by Justin Elliott ProPublica
On a Saturday afternoon last February, journalist Carl Bernstein got up on stage at the grand ballroom of the Waldorf Astoria in Manhattan and delivered a speech questioning the listing of an obscure Iranian group called the Mujahadin-e Khalq (MEK) on the U.S. government list of officially designated foreign terrorist organizations.
The speech, before a crowd an organizer put at 1,500, made Bernstein one of the few journalists who has appeared at events in a years-long campaign by MEK supporters to free the group from the official terrorist label and the legal sanctions that come with it. He told ProPublica that he was paid $12,000 for the appearance but that, “I was not there as an advocate.”
Bernstein told the crowd that, “I come here as an advocate of the best obtainable version of the truth” and as “someone who believes in basic human rights and their inalienable status.” He also challenged the State Department, saying that if the agency “has evidence that the MEK is a terrorist organization, have a show-cause hearing in court, let them prove it.”
Joining him on stage at the Park Avenue hotel was a decorated group including former New York City Mayor Rudy Giuliani, former congressman Patrick Kennedy, D-R.I., former Attorney General Michael Mukasey, and former House Speaker Dennis Hastert, R-Ill.
Bernstein’s speech, reprinted on the website of another pro-MEK group under the title “The Kafkaesque Nature of Things,” compared the presence of the MEK on the terrorist list to his parents’ experience belonging to a group that was on a U.S. government list of subversive organizations during the McCarthy era.
“So I know, like you, what it means to be designated a certain way and your cause and your purpose misunderstood, twisted, and turned into something that it is not,” he said. “When, in fact, the evil, the terrorism, the real terrorism, is in the heart of Tehran, not in this room.”
In an interview, Bernstein told ProPublica that the pro-MEK events are “obviously … part of a lobbying campaign” but his speech was “largely about using the designation of terrorist and subversive organizations as a smokescreen for other things.” He said that stories focusing on speakers at pro-MEK events rather than on “the substance of what the controversy is” amounted to “journalistic McCarthyism.”
ProPublica reported in July that syndicated columnist Clarence Page had spoken at a large rally in Paris featuring MEK leader Maryam Rajavi; after we reached out to Page, he said he would reimburse his $20,000 speaker’s fee, and the Chicago Tribune reprimanded him for violating the company ethics code.
Bernstein is a contributing editor at Vanity Fair and writes periodically for Newsweek. A Vanity Fair spokeswoman said the magazine does not have a policy governing outside work of its contributors. A Newsweek spokesman did not respond to a request for comment. Bernstein has not written or spoken about MEK issues apart from the paid appearance at the Waldorf Astoria.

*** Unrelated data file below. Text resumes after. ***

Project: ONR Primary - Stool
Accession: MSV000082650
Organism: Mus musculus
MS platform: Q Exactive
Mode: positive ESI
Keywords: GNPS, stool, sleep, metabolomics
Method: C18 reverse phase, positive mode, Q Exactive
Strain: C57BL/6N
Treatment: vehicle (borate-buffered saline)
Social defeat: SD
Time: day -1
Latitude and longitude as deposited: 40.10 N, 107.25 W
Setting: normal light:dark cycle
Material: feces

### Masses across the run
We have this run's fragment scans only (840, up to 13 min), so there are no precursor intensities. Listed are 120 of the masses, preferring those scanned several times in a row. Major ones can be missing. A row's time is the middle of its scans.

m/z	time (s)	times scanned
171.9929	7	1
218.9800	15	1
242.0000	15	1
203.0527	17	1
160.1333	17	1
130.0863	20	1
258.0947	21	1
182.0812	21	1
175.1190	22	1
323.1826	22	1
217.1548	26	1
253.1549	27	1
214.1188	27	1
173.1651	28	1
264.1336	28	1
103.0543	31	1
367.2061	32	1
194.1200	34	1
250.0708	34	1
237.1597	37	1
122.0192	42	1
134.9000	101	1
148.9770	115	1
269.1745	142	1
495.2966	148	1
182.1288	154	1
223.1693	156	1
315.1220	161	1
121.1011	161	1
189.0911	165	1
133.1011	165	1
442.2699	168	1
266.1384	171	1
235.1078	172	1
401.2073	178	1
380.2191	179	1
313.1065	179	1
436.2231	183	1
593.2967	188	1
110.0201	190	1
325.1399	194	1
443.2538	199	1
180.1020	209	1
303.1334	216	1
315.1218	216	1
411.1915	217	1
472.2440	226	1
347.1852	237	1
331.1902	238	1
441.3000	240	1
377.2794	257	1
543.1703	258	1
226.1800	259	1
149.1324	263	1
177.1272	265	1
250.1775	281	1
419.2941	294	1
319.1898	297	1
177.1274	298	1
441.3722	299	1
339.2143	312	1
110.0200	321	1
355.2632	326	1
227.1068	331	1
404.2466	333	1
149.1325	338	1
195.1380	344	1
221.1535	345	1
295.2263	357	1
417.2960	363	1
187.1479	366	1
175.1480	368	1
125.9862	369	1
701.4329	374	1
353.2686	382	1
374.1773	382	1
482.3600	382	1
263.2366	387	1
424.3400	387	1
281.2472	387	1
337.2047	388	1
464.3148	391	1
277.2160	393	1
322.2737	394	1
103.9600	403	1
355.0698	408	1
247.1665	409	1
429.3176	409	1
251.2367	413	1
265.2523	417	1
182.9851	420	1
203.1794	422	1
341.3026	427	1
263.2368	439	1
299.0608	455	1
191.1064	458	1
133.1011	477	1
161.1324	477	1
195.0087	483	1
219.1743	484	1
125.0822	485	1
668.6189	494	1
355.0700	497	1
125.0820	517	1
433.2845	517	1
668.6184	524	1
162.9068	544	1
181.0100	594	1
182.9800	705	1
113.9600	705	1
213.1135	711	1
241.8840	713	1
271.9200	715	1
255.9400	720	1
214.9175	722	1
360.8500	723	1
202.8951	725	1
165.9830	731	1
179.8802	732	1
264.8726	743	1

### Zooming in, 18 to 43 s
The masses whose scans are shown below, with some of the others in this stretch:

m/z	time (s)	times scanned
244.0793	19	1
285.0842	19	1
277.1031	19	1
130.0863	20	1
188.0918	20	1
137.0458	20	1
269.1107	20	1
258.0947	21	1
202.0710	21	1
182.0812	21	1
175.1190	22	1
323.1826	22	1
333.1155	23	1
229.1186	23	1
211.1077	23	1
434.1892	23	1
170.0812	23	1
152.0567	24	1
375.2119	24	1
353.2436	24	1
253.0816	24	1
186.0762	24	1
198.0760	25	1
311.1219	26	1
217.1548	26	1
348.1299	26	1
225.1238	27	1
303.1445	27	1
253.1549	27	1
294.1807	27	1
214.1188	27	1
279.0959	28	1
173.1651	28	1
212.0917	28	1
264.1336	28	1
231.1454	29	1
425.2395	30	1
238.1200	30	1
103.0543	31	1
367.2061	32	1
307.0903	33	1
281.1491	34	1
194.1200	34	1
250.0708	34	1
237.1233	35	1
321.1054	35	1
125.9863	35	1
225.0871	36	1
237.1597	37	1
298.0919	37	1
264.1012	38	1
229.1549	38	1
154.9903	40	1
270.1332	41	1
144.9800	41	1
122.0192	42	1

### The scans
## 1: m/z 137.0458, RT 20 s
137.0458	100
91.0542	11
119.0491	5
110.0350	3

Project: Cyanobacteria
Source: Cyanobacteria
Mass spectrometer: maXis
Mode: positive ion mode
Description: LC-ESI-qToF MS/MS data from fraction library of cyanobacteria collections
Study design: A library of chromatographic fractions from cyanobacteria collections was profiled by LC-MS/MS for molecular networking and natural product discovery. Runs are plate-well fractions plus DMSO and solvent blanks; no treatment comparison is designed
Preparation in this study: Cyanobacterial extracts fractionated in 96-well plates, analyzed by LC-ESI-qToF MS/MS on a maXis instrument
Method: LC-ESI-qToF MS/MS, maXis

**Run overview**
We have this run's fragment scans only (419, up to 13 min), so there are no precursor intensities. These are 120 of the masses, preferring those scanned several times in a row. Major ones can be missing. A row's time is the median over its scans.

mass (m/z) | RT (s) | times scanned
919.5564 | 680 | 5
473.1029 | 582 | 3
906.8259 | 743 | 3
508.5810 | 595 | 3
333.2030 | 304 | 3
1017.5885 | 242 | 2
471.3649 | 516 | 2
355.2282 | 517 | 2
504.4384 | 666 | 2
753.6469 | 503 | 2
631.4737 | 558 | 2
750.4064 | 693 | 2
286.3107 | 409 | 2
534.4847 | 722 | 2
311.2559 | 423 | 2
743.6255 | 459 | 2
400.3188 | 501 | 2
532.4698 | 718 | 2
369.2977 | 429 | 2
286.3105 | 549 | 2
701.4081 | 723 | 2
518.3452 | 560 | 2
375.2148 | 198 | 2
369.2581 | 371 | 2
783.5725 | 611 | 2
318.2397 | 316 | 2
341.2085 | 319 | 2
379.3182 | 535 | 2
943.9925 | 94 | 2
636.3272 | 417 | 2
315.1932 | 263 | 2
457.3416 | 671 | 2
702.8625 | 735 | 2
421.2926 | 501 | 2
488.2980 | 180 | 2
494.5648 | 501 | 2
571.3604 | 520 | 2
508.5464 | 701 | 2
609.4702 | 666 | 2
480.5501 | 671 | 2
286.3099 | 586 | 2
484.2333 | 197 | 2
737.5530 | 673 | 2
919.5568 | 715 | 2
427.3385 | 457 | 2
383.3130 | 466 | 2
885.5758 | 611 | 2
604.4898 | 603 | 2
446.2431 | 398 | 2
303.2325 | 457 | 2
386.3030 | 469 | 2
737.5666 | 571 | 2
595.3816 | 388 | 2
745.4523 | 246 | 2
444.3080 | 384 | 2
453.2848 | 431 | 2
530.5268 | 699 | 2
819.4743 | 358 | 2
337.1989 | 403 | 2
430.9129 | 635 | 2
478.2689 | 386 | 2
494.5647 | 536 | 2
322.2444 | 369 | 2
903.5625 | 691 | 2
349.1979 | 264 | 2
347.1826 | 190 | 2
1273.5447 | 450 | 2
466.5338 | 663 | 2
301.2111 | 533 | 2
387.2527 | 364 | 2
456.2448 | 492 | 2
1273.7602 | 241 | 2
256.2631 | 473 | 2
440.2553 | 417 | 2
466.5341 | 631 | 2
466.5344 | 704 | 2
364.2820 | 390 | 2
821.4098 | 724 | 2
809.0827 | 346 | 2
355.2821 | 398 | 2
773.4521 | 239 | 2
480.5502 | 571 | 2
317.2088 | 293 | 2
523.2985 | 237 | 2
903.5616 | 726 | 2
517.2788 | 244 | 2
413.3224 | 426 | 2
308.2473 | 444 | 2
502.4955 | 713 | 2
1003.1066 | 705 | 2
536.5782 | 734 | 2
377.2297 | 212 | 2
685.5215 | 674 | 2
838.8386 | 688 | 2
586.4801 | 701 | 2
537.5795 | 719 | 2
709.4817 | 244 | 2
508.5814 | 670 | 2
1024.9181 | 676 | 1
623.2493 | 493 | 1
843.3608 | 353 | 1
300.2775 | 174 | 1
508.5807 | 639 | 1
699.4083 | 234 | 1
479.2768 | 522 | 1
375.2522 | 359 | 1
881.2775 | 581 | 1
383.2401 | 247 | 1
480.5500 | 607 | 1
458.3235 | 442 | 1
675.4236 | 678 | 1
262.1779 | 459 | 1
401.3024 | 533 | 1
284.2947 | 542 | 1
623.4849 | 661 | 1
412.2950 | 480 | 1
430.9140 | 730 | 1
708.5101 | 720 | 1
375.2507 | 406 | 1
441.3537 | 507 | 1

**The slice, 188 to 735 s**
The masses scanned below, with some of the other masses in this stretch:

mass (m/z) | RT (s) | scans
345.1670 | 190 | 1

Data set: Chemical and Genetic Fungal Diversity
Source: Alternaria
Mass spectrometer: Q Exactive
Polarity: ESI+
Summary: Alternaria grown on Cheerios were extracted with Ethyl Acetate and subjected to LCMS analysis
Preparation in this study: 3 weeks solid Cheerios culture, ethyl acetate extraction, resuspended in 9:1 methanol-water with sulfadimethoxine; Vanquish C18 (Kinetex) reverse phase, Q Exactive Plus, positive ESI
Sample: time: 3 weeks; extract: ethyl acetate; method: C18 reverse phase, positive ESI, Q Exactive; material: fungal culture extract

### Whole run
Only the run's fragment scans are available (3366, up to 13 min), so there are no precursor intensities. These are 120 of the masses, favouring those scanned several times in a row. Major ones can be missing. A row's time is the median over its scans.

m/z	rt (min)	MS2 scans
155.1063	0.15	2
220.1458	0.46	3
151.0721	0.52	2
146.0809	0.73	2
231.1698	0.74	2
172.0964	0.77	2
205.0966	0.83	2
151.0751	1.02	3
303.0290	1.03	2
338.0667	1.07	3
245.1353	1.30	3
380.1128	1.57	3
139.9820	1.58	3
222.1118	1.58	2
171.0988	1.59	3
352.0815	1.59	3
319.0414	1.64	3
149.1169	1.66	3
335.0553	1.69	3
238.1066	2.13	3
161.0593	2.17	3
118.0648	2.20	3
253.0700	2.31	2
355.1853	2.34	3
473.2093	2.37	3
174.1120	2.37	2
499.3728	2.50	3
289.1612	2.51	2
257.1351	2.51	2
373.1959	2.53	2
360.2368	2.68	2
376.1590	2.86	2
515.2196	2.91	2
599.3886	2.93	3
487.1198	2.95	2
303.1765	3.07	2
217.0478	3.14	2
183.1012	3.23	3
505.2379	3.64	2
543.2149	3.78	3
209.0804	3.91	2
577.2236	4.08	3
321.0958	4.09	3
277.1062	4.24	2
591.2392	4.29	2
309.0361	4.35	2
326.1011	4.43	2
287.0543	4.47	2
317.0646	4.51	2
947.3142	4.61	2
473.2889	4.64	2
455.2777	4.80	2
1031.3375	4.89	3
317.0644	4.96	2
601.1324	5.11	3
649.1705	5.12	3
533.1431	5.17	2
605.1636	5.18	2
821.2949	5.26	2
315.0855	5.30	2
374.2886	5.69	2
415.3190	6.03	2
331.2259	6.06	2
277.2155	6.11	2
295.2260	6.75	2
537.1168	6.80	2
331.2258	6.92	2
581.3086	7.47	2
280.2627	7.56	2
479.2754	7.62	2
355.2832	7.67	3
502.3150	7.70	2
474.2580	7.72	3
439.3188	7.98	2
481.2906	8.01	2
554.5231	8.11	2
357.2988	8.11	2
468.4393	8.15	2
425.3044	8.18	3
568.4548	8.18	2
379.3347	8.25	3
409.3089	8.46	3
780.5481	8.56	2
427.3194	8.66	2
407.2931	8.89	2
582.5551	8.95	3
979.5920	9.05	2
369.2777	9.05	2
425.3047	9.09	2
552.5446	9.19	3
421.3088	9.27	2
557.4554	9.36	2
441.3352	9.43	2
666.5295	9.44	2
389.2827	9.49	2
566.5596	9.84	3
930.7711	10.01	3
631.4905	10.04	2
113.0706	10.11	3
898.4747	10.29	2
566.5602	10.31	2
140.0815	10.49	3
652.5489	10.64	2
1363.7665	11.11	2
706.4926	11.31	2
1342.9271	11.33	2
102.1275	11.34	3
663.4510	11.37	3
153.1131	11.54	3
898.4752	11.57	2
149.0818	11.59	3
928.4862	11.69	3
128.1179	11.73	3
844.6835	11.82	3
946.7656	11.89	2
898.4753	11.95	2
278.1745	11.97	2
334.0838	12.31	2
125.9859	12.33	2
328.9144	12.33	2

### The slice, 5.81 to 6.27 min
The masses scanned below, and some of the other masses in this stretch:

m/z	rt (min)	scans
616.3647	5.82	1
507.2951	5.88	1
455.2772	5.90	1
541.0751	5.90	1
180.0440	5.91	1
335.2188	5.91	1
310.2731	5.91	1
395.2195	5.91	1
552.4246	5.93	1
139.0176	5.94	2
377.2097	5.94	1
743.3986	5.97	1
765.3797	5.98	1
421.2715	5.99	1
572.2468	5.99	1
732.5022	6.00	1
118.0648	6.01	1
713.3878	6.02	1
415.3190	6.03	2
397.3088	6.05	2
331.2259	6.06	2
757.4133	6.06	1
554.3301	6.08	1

A news release issued after the event by the organizing group, the Global Initiative for Democracy, ran under the headline “Bipartisan Group of U.S. Leaders Calls on State Department to Remove Iranian Dissidents From Terror List” and quoted Bernstein.
“What is news here is [that the failure to delist] is serving the purpose of the Iranian regime. That is news,” the release said, attributing the statement to “famed Watergate journalist Carl Bernstein.”
In the past few years, pro-MEK groups have marshaled considerable financial resources to bring high-profile speakers to an unending stream of rallies and other events in the U.S. and Europe. The pro-MEK campaign has taken on new prominence against the backdrop of the nuclear standoff involving the U.S., Israel and Iran, whose government is a sworn enemy of the MEK.
The group, sometimes described as cult-like by critics, is blamed by the State Department for killing Americans in several attacks in Iran in the 1970s and in attacking Iranian targets through the early 2000s. The MEK now says it has renounced violence and has sued to be removed from the terrorist list. (Bernstein’s speech also referred to the “murderous bureaucracy” that runs Iran, “against whom the MEK has courageously fought.”)
The public push in the U.S. is notable both because it has brought together a large bipartisan group of former top military officials and veteran politicians from both parties and also because of the large sums of money paid for those appearances.
For example, former Pennsylvania Gov. Ed Rendell, a Democrat, received $160,000 for appearing at seven pro-MEK rallies and conferences, his office confirmed to NBC in March. Each event typically involves five to 10 former officials who speak in favor of removing the group from the terrorist list. The typical fee for a speaker at one of the events has been in the $20,000 range, according to news reports. Pro-MEK groups are thought to have spent millions of dollars on the events in recent years.
The Americans speaking at pro-MEK events have generally not included journalists, except for Page and Bernstein. It’s common for prominent journalists to have contracts with speaker bureaus and deliver lectures for pay; Bernstein said, “I speak before all kinds of groups.”
NBC reported in March that firms representing two speakers who appeared alongside Bernstein at the Waldorf Astoria event — former FBI Director Louis Freeh and former Joint Chiefs of Staff Chairman Hugh Shelton — had received subpoenas as part of a Treasury Department inquiry into the source of money for pro-MEK events.